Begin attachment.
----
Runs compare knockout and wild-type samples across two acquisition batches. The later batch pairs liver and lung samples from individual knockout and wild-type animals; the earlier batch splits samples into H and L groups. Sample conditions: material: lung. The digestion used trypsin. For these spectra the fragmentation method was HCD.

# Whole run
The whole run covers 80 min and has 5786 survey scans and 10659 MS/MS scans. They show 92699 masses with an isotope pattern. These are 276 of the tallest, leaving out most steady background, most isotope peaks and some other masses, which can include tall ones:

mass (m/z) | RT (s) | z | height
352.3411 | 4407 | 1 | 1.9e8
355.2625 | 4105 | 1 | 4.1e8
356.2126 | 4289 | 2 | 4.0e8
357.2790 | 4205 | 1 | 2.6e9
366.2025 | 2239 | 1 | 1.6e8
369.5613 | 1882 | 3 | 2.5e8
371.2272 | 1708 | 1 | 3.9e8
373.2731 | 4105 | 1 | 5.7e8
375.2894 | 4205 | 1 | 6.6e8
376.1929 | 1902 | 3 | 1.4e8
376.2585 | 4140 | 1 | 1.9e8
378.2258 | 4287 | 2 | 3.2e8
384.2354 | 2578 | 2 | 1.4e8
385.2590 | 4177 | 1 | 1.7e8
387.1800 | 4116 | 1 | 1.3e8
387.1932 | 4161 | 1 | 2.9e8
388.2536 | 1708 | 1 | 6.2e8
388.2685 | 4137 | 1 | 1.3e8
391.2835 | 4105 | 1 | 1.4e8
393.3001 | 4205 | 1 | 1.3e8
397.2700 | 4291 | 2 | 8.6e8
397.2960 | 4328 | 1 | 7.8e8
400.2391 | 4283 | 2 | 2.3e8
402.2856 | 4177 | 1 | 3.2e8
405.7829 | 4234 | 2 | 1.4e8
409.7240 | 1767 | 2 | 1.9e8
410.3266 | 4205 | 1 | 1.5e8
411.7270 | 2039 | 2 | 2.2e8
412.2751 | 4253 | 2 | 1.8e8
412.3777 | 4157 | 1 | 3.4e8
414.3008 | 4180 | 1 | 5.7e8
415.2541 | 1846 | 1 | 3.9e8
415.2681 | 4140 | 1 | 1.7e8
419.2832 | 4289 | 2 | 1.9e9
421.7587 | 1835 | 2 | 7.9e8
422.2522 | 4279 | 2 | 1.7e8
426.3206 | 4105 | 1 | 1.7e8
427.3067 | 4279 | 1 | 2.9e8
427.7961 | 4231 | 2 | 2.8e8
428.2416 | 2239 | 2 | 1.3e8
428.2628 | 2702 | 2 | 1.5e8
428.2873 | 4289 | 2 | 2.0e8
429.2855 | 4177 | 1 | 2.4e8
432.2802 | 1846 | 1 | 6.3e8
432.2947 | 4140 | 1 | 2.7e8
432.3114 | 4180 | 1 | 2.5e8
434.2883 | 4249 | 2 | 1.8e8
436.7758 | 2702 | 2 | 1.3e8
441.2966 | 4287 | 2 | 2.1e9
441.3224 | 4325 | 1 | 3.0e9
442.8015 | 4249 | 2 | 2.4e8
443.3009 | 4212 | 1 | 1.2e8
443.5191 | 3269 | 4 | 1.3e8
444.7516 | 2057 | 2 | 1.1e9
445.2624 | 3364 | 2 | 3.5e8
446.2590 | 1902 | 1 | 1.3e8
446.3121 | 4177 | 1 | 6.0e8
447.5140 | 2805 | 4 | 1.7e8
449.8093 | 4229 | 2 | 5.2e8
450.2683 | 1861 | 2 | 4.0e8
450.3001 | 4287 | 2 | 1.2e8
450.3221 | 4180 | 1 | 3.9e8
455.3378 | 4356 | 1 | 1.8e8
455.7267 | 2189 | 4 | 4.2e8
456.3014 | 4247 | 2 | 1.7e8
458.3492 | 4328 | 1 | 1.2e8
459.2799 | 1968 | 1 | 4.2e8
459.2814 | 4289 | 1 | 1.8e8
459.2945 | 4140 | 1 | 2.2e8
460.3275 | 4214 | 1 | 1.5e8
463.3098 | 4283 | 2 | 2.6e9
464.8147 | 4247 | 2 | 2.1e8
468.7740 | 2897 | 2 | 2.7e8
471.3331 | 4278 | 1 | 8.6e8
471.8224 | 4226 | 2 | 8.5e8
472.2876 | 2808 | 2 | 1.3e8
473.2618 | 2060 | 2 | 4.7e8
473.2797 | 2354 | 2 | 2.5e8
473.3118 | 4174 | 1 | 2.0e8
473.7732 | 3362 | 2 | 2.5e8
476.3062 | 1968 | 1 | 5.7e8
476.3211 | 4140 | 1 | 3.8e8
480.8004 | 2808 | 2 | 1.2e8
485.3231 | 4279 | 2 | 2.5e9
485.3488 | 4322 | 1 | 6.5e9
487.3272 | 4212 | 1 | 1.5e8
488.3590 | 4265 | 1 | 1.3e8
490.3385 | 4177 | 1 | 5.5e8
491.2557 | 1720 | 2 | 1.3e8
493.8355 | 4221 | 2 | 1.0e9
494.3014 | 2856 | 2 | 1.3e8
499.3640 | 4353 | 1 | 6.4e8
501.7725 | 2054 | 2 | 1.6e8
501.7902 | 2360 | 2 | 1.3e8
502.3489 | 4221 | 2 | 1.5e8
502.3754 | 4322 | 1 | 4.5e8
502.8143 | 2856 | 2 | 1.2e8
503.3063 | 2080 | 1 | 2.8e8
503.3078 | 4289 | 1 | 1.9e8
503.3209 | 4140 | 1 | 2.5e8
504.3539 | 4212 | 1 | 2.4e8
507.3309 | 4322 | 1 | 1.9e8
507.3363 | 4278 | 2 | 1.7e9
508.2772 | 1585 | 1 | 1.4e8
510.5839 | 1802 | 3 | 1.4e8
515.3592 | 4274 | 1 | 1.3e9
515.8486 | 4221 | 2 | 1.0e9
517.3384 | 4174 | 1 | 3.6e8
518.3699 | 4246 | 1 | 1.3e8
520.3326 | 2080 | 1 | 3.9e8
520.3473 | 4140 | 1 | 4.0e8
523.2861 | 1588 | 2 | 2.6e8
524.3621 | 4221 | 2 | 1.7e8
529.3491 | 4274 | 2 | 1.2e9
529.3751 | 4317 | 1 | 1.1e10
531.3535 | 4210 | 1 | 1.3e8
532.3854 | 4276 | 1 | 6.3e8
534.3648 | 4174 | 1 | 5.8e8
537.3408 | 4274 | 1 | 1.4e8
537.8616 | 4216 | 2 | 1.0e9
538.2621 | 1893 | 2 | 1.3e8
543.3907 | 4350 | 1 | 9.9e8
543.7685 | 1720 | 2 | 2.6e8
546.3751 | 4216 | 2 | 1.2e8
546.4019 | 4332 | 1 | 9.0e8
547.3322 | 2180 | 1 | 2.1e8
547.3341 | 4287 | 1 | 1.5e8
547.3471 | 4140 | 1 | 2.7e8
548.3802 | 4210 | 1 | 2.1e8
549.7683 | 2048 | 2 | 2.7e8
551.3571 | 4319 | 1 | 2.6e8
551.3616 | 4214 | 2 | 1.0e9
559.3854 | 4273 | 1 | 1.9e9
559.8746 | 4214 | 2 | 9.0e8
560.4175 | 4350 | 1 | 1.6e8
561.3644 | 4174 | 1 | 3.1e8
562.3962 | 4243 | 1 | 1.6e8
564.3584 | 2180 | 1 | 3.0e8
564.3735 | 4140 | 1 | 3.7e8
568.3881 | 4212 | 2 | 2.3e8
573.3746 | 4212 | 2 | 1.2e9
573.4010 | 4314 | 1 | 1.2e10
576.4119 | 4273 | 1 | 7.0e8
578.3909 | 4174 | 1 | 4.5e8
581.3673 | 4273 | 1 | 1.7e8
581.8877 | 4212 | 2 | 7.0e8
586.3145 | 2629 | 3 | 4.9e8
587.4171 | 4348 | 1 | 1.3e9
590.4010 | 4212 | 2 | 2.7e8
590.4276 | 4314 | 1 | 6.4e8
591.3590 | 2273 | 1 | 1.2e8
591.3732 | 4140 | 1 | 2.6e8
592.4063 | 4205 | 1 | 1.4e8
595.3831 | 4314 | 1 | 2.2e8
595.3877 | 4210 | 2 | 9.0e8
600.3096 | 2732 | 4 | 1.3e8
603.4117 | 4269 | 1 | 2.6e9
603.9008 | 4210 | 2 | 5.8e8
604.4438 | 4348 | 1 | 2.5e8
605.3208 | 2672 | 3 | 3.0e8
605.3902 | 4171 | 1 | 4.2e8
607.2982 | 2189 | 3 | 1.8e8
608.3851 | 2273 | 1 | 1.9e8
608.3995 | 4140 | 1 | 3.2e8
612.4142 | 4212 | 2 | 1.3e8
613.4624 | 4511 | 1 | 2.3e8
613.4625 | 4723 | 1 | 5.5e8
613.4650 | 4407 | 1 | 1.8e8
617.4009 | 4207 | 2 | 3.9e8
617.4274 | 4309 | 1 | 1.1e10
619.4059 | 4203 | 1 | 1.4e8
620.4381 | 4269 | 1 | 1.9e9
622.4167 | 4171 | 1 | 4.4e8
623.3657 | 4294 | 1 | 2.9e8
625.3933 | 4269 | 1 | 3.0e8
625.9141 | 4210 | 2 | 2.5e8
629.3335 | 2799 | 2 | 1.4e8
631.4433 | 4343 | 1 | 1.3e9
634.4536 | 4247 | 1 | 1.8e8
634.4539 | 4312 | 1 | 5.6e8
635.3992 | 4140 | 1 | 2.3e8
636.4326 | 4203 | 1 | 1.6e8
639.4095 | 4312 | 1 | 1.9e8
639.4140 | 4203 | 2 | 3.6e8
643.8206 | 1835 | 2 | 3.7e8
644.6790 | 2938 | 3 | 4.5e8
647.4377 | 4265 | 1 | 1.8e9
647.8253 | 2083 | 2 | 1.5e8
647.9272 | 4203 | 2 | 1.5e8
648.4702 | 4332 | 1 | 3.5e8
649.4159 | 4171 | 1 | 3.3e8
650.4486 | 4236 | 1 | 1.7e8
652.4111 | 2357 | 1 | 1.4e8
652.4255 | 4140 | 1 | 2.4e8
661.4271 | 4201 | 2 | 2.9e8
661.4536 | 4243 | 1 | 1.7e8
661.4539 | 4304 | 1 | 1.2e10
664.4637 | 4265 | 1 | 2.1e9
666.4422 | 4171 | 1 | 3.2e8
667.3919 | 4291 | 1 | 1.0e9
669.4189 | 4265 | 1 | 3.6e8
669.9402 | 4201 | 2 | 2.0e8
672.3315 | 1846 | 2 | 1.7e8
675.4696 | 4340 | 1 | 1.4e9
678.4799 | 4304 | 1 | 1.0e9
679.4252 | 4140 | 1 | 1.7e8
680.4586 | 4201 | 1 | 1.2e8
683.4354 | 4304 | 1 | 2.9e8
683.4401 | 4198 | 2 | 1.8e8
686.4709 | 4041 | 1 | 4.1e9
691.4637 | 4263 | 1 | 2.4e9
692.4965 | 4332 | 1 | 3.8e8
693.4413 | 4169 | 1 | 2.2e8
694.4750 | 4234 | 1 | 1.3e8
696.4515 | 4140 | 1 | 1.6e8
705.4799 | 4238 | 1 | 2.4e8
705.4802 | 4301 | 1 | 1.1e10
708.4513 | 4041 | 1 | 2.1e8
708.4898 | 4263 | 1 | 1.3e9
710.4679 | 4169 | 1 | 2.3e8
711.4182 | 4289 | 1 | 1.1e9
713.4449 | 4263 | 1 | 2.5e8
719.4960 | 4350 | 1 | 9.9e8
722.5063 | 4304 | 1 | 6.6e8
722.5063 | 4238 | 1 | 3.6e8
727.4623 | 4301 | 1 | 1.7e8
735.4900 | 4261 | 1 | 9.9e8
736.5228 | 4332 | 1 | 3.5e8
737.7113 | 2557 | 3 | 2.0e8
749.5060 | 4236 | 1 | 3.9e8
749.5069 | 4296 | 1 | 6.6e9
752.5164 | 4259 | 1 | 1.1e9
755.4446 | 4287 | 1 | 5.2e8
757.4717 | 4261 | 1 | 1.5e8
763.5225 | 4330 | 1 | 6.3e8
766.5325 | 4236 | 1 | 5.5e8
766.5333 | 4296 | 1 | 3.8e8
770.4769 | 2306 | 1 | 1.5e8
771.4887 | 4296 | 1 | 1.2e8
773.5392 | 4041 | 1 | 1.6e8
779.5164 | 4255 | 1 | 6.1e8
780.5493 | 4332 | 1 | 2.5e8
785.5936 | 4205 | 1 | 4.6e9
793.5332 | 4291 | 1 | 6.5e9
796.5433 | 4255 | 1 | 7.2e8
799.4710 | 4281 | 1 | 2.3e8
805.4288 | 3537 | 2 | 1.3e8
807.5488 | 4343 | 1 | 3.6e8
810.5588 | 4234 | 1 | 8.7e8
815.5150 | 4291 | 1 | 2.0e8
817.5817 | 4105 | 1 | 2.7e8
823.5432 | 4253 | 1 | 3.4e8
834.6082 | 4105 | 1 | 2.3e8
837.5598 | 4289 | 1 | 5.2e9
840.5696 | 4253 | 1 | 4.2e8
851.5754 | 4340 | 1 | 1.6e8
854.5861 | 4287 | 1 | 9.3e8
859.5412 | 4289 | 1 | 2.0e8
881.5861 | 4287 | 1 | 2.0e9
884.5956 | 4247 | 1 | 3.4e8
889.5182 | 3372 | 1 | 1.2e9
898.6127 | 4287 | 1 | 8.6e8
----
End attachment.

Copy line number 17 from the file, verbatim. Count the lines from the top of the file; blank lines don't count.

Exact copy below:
384.2354 | 2578 | 2 | 1.4e8